Marlo Mittler, M.S., R.D., is pediatric and adolescent dietitian at Cohen Children's Medical Center of New York in New Hyde Park. He contributed this article to Live Science's Expert Voices: Op-Ed & Insights.
It almost sounds like an oxymoron when we hear the idea of a "Chocolate Diet." Or perhaps, what seems an impossible dream come true for most. For as long as I can remember, chocolate has been touted as a real no-no for anyone trying to fight the battle of the bulge, or just trying to be health conscious. So what is this sudden craze? Is there any truth to it?
Let's start with the basics. In recent years, there have been many studies that have revealed chocolate is, in fact, linked to many health benefits. Studies have found that regular consumption of chocolate has helped to lower blood pressure, reduce cardiovascular risk, improved cholesterol and even helped to regulate insulin — not to mention emerging research that reveals the flavanols in cocoa can improve brain health in aging adults. To date, these studies show promising reasons why one would want to include chocolate in a healthy lifestyle. And one must mention that research does specify it is only dark chocolate that provides these health benefits. [A Chocolate a Day? (Op-Ed)]
So it really doesn't come as a surprise to me that along the way someone hasn't decided to look at how chocolate actually affects our waistline . Hey, if we can find a way to work in a food that helps our brain, our hearts and our weight, all while making us feel rewarded by its sweet taste, why not? Thus came the creation of the Chocolate Diet.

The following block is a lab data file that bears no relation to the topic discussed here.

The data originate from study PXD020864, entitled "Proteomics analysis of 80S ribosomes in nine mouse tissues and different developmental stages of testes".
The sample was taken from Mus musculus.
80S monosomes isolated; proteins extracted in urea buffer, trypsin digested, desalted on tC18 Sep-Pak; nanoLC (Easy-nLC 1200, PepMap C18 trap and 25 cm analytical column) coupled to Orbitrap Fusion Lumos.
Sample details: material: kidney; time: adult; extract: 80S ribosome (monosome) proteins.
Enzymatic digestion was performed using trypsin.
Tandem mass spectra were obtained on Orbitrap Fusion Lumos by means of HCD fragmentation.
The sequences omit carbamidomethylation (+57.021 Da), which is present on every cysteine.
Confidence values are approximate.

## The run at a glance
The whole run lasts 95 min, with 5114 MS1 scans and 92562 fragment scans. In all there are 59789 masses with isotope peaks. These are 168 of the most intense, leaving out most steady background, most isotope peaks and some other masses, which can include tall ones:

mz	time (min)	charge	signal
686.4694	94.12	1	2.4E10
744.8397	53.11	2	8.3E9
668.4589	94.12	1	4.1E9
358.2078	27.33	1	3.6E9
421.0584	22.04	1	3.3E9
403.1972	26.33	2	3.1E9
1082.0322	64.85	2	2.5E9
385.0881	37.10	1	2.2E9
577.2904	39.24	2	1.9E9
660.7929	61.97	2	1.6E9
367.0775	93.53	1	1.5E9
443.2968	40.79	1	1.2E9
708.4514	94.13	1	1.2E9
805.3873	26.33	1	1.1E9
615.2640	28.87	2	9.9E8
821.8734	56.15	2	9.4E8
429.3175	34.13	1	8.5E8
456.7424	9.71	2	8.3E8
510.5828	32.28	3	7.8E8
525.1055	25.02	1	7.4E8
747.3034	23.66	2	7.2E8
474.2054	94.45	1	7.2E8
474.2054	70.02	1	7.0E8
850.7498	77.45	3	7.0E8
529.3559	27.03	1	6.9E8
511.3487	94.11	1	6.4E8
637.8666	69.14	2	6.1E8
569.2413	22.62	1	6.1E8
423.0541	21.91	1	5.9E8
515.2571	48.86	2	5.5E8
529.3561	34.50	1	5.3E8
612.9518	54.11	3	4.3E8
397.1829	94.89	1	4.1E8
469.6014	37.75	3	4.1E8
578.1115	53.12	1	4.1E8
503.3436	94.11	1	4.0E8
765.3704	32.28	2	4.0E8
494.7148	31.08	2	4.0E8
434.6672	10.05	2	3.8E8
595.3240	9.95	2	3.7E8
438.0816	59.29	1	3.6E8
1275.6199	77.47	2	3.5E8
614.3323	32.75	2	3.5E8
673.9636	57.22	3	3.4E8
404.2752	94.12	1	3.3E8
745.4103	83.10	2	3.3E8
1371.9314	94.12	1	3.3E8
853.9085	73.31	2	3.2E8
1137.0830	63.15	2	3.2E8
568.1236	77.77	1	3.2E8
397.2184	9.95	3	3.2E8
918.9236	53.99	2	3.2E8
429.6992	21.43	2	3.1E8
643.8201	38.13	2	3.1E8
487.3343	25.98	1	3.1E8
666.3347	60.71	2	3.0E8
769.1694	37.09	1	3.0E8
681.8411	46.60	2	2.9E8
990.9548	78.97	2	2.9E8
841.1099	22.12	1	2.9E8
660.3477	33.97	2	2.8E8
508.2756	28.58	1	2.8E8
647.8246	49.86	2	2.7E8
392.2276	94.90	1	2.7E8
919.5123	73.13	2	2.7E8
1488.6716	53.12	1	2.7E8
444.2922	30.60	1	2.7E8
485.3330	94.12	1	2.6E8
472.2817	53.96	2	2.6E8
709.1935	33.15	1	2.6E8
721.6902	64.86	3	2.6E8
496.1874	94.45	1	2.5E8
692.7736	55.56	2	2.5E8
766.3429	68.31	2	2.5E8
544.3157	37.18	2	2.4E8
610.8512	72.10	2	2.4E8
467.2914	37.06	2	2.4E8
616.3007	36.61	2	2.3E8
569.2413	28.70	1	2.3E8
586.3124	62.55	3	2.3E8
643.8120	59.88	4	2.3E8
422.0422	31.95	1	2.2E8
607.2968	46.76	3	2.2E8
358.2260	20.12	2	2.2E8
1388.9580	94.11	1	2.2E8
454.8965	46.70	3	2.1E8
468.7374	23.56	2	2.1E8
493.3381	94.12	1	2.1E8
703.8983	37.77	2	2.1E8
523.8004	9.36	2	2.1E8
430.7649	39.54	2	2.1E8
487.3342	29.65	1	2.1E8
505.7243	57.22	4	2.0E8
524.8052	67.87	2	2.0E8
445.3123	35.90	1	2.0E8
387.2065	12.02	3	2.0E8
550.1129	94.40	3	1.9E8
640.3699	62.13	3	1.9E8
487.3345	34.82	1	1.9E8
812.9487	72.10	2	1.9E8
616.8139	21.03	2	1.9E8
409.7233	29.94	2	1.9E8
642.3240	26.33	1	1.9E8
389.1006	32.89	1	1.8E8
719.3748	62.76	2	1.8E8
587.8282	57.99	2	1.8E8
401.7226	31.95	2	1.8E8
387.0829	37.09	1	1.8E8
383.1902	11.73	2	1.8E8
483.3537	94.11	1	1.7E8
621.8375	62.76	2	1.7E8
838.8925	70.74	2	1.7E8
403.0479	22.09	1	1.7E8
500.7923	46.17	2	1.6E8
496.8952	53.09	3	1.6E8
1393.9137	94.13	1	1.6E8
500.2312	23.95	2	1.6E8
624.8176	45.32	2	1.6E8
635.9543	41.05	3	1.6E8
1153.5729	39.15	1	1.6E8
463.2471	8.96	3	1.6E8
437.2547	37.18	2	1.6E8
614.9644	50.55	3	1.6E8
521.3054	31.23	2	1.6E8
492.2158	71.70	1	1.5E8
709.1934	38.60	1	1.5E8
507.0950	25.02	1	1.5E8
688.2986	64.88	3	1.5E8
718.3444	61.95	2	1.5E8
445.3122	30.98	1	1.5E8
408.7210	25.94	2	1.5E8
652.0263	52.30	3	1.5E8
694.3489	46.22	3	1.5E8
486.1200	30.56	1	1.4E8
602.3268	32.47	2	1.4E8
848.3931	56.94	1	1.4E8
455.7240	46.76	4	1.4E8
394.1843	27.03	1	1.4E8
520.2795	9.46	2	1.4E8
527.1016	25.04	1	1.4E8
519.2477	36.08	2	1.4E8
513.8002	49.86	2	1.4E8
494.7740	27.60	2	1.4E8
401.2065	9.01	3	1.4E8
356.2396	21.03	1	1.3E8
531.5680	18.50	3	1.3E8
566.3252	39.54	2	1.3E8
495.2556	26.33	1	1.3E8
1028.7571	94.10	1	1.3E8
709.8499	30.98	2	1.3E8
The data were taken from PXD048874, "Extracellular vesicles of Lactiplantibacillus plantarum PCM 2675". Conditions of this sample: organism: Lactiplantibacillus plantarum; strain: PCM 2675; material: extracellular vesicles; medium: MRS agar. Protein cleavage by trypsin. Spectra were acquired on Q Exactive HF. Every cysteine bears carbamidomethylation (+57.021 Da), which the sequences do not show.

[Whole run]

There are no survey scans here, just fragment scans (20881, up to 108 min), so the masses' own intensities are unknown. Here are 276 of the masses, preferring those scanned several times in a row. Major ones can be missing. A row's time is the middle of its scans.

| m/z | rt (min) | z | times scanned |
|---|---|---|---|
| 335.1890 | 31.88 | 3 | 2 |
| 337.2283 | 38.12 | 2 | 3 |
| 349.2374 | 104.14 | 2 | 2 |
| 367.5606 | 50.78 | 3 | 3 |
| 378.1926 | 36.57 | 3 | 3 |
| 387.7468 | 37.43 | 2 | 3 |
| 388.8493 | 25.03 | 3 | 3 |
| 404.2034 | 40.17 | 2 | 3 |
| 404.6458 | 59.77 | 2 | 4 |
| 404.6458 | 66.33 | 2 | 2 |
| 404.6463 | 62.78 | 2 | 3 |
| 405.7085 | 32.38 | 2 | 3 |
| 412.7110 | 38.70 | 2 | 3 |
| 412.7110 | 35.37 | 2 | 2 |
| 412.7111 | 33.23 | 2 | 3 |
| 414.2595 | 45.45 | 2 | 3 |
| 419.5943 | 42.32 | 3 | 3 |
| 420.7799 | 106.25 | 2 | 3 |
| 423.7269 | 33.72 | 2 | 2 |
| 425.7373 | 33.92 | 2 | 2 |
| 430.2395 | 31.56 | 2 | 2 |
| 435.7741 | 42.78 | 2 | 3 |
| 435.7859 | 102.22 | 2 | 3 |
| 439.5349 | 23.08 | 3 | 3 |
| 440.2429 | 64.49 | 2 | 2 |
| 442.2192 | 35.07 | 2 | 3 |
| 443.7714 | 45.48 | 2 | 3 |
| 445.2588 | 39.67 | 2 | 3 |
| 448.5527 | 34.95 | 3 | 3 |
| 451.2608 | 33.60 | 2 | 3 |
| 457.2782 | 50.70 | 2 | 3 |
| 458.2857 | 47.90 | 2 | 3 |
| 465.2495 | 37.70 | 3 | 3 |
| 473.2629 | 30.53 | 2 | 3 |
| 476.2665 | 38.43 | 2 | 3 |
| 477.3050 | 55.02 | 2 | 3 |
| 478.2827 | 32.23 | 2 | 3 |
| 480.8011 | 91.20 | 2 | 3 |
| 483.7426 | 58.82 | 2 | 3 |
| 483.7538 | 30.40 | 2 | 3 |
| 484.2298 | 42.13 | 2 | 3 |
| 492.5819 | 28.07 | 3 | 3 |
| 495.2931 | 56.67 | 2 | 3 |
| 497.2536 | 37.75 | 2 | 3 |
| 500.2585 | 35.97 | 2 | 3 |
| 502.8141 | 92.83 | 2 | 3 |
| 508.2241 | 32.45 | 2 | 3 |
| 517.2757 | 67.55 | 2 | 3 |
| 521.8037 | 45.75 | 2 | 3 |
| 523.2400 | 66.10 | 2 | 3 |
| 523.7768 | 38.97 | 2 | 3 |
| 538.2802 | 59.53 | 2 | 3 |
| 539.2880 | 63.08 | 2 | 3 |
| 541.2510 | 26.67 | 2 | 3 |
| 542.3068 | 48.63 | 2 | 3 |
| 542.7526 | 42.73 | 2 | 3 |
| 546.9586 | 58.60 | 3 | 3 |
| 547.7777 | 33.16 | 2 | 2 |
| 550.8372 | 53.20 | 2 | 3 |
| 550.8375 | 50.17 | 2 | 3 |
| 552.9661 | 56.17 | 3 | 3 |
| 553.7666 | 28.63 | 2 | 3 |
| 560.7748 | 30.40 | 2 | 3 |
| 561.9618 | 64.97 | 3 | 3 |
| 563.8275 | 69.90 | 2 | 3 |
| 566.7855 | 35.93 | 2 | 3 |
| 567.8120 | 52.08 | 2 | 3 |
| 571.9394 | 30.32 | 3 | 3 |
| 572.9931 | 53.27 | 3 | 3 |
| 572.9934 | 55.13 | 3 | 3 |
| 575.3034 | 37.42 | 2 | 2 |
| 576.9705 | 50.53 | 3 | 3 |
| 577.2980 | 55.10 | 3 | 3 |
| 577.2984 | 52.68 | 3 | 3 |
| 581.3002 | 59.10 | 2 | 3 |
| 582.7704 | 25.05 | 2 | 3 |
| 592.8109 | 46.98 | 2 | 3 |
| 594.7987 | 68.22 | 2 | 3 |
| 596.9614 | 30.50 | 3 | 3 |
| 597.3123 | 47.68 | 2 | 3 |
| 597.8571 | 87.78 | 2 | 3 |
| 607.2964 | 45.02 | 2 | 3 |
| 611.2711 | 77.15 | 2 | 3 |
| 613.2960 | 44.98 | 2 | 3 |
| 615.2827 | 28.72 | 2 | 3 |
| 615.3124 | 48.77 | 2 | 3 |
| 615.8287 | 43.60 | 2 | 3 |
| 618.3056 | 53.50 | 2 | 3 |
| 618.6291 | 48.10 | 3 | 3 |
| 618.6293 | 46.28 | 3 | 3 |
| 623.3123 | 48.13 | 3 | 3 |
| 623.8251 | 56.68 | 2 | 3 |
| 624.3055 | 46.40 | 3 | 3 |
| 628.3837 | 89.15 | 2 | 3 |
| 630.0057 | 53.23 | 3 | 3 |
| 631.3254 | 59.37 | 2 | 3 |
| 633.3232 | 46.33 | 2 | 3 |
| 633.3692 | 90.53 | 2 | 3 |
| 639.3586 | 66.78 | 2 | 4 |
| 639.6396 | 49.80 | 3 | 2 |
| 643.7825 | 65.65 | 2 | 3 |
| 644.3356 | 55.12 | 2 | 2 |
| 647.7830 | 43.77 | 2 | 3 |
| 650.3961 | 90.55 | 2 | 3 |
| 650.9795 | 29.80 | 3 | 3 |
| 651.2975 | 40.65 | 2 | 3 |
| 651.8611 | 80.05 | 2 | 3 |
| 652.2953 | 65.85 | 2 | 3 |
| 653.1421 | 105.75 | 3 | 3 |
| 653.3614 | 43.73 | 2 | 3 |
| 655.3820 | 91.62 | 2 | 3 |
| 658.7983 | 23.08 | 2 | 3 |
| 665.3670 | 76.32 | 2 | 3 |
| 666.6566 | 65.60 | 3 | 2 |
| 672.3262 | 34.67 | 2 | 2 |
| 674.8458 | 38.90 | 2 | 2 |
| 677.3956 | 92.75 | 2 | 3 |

The diet was developed after studies concluded that people who frequently ate chocolate have lower body mass indexes (BMIs) than those who eat it less often. How is this even possible despite its sugar, fat and high caloric value?
In fact, while no one really understands, there is reason to believe that chocolate's antioxidants and chemical components result in an increase in the body's metabolism. Keep in mind, again, it is dark chocolate that gets the accolades, and it is the frequency of chocolate consumption not the quantity. By no means does the diet suggest loading up on this sweet treat, but to work in small amounts on a regular basis.
Keep in mind that there are many variations on the Chocolate Diet circulating these days. Everyone wants a piece of this new diet craze, as it has mass appeal to chocolate lovers everywhere. But if you read between the lines, all of the diets incorporate a calorie-controlled food plan, exercise and portion control while working in chocolates at specific times or in specific amounts.
Dark chocolate in small amounts can satisfy a taste bud, lift your senses, give you a small burst of energy and, in fact, curb your appetite. Paired with a balanced diet, it starts to sound sensible. And for most, just the idea of being able to take chocolate off the "no-no" list is enough for many dieters to dive into this craze.
Many of the Chocolate Diet plans create sample menus with low calorie meals and a chocolate snack midday. It might look like this:
- Breakfast: 1 cup of whole grain cereal, 1 cup of skim milk and 1 cup of berries
- Morning snack: 1 cup of popcorn or fruit
- Lunch: 3 slices of turkey over green salad, with carrots, cucumbers and tomato, low calorie dressing and ½ cup of applesauce.
- Afternoon snack: 200-300 calorie chocolate snack that can include a dark chocolate bar or dark chocolate shake.
- Dinner: 3 ounces of lean fish, 1 cup of vegetables and 1 cup of rice.
- Evening snack: 1 fruit
The bottom line is simple: the "Chocolate Diet" should be called "Chocolate In Your Diet," instead. In fact, with the health benefits that dark chocolate provides, physically and psychologically, and maybe even to your waist line, I say "Why not?!" I think that what at first sounded silly, and yes, like an oxymoron, might actually be the start of something fun and healthy after all. I think I might actually toss out my carrots and grab a square of dark chocolate for my afternoon snack.
The views expressed are those of the author and do not necessarily reflect the views of the publisher. This version of the article was originally published on Live Science.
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